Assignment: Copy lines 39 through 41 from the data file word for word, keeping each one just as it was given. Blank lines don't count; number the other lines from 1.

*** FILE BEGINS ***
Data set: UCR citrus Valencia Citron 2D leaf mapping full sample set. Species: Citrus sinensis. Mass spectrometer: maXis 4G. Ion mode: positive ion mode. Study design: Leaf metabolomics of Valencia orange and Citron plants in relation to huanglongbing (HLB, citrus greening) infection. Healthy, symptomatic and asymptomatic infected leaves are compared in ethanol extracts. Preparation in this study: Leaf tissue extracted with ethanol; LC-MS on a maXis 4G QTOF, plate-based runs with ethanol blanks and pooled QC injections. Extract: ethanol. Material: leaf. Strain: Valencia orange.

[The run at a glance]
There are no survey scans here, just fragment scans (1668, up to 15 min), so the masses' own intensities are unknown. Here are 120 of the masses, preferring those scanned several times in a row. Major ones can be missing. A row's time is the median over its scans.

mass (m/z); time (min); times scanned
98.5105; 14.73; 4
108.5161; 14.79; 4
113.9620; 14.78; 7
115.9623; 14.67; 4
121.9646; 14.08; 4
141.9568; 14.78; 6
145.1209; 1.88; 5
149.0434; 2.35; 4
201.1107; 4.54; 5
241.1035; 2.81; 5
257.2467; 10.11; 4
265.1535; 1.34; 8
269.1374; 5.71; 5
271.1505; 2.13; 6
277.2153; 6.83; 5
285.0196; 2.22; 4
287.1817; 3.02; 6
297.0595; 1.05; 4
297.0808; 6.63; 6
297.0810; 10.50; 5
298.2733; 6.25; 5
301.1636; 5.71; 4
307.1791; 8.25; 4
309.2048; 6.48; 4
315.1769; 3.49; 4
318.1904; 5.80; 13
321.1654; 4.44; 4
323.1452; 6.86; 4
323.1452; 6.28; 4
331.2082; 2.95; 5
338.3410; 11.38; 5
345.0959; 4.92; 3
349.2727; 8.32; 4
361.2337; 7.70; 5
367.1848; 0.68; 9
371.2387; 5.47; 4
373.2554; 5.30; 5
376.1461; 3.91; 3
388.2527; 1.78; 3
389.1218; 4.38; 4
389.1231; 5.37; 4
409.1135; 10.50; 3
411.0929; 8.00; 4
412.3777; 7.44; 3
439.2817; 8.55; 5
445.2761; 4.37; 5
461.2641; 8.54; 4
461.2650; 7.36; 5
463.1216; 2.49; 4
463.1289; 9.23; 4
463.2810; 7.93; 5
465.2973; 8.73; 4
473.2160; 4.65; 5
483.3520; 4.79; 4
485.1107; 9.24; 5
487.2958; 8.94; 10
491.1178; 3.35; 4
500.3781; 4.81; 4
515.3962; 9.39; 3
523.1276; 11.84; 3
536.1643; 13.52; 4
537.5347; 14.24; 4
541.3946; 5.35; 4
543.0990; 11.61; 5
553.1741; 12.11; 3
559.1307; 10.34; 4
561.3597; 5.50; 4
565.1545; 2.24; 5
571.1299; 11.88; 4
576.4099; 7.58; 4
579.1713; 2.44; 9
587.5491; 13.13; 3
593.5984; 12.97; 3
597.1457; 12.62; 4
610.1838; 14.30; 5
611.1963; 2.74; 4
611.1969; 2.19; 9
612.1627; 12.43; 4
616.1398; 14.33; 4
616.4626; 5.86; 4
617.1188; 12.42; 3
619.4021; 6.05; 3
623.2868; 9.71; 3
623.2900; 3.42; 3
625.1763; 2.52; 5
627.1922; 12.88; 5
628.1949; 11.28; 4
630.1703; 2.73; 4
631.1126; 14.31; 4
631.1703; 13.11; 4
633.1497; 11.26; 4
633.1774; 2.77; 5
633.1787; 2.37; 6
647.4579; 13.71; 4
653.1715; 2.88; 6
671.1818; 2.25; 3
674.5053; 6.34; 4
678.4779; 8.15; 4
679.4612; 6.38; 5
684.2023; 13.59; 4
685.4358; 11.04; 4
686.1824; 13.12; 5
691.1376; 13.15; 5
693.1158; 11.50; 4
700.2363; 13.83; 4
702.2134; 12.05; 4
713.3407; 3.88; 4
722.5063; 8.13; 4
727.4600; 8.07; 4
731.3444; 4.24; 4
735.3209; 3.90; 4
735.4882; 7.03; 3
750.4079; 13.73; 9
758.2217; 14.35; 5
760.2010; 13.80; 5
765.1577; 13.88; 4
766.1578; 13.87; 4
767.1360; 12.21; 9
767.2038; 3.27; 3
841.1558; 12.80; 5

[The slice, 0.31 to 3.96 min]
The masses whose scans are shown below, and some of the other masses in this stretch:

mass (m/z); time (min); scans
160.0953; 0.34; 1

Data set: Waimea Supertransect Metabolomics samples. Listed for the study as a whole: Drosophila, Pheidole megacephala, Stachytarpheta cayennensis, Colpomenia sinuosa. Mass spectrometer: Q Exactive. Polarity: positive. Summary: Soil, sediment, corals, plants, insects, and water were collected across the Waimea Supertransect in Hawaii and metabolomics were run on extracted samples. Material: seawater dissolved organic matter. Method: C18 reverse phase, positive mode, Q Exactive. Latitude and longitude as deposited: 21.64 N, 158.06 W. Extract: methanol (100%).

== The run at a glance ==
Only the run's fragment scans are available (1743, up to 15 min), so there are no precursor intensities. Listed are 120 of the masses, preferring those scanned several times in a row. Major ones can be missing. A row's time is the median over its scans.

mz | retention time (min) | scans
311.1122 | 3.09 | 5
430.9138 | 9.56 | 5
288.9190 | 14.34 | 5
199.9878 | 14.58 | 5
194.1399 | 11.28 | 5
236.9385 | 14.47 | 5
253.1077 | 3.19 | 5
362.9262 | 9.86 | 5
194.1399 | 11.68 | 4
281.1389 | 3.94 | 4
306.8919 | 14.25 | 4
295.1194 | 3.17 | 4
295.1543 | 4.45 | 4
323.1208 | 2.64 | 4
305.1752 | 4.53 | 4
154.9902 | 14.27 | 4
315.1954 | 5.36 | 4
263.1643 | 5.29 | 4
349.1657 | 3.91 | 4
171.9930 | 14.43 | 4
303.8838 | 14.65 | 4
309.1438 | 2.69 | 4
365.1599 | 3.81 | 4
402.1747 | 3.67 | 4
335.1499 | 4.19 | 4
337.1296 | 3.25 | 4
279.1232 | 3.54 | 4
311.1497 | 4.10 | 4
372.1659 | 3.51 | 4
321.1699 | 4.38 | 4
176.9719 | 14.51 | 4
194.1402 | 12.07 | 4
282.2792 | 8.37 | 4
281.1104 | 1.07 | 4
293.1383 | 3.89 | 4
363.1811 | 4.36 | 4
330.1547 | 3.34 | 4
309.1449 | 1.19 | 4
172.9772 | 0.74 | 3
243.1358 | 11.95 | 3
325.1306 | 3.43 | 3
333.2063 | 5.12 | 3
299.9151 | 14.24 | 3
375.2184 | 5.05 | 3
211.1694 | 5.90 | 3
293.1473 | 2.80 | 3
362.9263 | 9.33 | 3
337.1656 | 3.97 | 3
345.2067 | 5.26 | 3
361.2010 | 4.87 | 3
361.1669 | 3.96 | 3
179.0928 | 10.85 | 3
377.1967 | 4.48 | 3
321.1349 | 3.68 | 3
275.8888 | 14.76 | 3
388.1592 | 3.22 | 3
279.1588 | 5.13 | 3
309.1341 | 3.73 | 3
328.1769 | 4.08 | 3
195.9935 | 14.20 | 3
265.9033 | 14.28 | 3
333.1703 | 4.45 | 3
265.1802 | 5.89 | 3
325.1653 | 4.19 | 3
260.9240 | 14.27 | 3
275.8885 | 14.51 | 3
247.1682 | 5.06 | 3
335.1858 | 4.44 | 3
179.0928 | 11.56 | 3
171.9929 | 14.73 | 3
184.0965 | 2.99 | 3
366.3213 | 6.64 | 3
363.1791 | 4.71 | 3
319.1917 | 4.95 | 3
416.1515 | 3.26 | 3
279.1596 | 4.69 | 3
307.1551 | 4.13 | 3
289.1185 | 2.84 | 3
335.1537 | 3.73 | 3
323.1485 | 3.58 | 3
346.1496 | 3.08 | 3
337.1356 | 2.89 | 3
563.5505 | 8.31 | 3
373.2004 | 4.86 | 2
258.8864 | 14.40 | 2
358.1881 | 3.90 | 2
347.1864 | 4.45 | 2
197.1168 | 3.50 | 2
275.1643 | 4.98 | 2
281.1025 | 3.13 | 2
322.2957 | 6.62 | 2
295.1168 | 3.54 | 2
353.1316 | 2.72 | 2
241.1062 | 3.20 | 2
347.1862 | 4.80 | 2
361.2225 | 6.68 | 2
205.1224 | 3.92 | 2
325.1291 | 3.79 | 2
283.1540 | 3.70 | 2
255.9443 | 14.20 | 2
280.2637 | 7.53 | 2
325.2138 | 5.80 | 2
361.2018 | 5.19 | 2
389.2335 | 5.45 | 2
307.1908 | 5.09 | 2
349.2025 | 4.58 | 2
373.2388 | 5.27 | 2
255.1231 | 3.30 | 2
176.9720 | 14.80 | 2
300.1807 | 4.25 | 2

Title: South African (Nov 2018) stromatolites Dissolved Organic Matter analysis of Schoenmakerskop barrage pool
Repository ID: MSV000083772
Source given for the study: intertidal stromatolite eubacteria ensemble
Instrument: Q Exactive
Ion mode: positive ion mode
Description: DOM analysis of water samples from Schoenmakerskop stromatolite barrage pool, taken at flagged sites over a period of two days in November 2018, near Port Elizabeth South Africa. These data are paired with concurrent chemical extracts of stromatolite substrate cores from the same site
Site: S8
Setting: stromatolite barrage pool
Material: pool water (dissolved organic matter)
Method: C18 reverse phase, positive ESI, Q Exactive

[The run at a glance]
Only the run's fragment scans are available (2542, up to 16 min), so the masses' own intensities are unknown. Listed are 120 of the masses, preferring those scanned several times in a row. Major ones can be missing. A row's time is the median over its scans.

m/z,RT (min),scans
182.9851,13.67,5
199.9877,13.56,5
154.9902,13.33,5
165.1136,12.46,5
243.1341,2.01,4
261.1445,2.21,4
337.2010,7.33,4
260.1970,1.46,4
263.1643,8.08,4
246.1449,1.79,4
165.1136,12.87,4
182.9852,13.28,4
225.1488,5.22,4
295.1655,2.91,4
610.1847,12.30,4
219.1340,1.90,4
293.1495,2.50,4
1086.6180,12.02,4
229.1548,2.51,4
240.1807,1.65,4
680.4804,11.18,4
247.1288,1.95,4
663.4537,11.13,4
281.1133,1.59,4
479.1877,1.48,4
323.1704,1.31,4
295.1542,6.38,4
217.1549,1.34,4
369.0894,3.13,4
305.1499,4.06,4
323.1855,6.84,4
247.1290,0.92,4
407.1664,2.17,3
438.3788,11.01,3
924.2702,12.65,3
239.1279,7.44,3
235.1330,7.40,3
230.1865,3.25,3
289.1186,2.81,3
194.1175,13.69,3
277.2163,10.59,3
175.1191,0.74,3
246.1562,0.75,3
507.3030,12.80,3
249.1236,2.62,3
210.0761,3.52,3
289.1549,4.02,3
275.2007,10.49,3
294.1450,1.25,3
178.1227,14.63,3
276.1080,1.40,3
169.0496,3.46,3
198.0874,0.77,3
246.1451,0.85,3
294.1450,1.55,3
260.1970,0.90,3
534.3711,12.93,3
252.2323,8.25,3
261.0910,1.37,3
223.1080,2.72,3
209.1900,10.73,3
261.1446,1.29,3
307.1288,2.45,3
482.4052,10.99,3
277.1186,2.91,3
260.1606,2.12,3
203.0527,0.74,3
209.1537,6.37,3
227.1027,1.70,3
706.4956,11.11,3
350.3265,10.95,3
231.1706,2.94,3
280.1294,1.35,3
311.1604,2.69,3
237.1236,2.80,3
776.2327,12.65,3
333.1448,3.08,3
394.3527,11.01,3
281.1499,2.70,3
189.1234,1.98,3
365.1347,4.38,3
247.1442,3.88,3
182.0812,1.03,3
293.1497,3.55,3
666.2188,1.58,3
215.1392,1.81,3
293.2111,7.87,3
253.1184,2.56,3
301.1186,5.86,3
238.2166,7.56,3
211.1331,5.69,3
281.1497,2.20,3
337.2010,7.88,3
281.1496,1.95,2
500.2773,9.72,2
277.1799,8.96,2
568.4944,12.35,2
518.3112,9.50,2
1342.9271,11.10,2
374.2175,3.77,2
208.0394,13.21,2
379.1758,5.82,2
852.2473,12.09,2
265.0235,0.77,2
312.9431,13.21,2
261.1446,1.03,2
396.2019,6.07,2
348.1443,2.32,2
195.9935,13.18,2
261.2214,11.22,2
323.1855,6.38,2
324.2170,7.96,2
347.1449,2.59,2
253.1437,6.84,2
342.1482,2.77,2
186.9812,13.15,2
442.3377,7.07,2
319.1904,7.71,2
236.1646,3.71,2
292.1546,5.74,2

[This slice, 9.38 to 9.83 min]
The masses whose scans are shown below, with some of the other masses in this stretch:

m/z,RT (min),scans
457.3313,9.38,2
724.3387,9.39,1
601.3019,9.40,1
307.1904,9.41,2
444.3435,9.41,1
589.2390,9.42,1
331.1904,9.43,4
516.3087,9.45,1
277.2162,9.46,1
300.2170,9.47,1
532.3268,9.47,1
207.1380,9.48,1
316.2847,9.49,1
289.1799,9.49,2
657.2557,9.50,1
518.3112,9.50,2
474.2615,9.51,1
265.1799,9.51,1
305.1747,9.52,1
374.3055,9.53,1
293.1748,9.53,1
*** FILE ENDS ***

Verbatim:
367.1848; 0.68; 9
371.2387; 5.47; 4
373.2554; 5.30; 5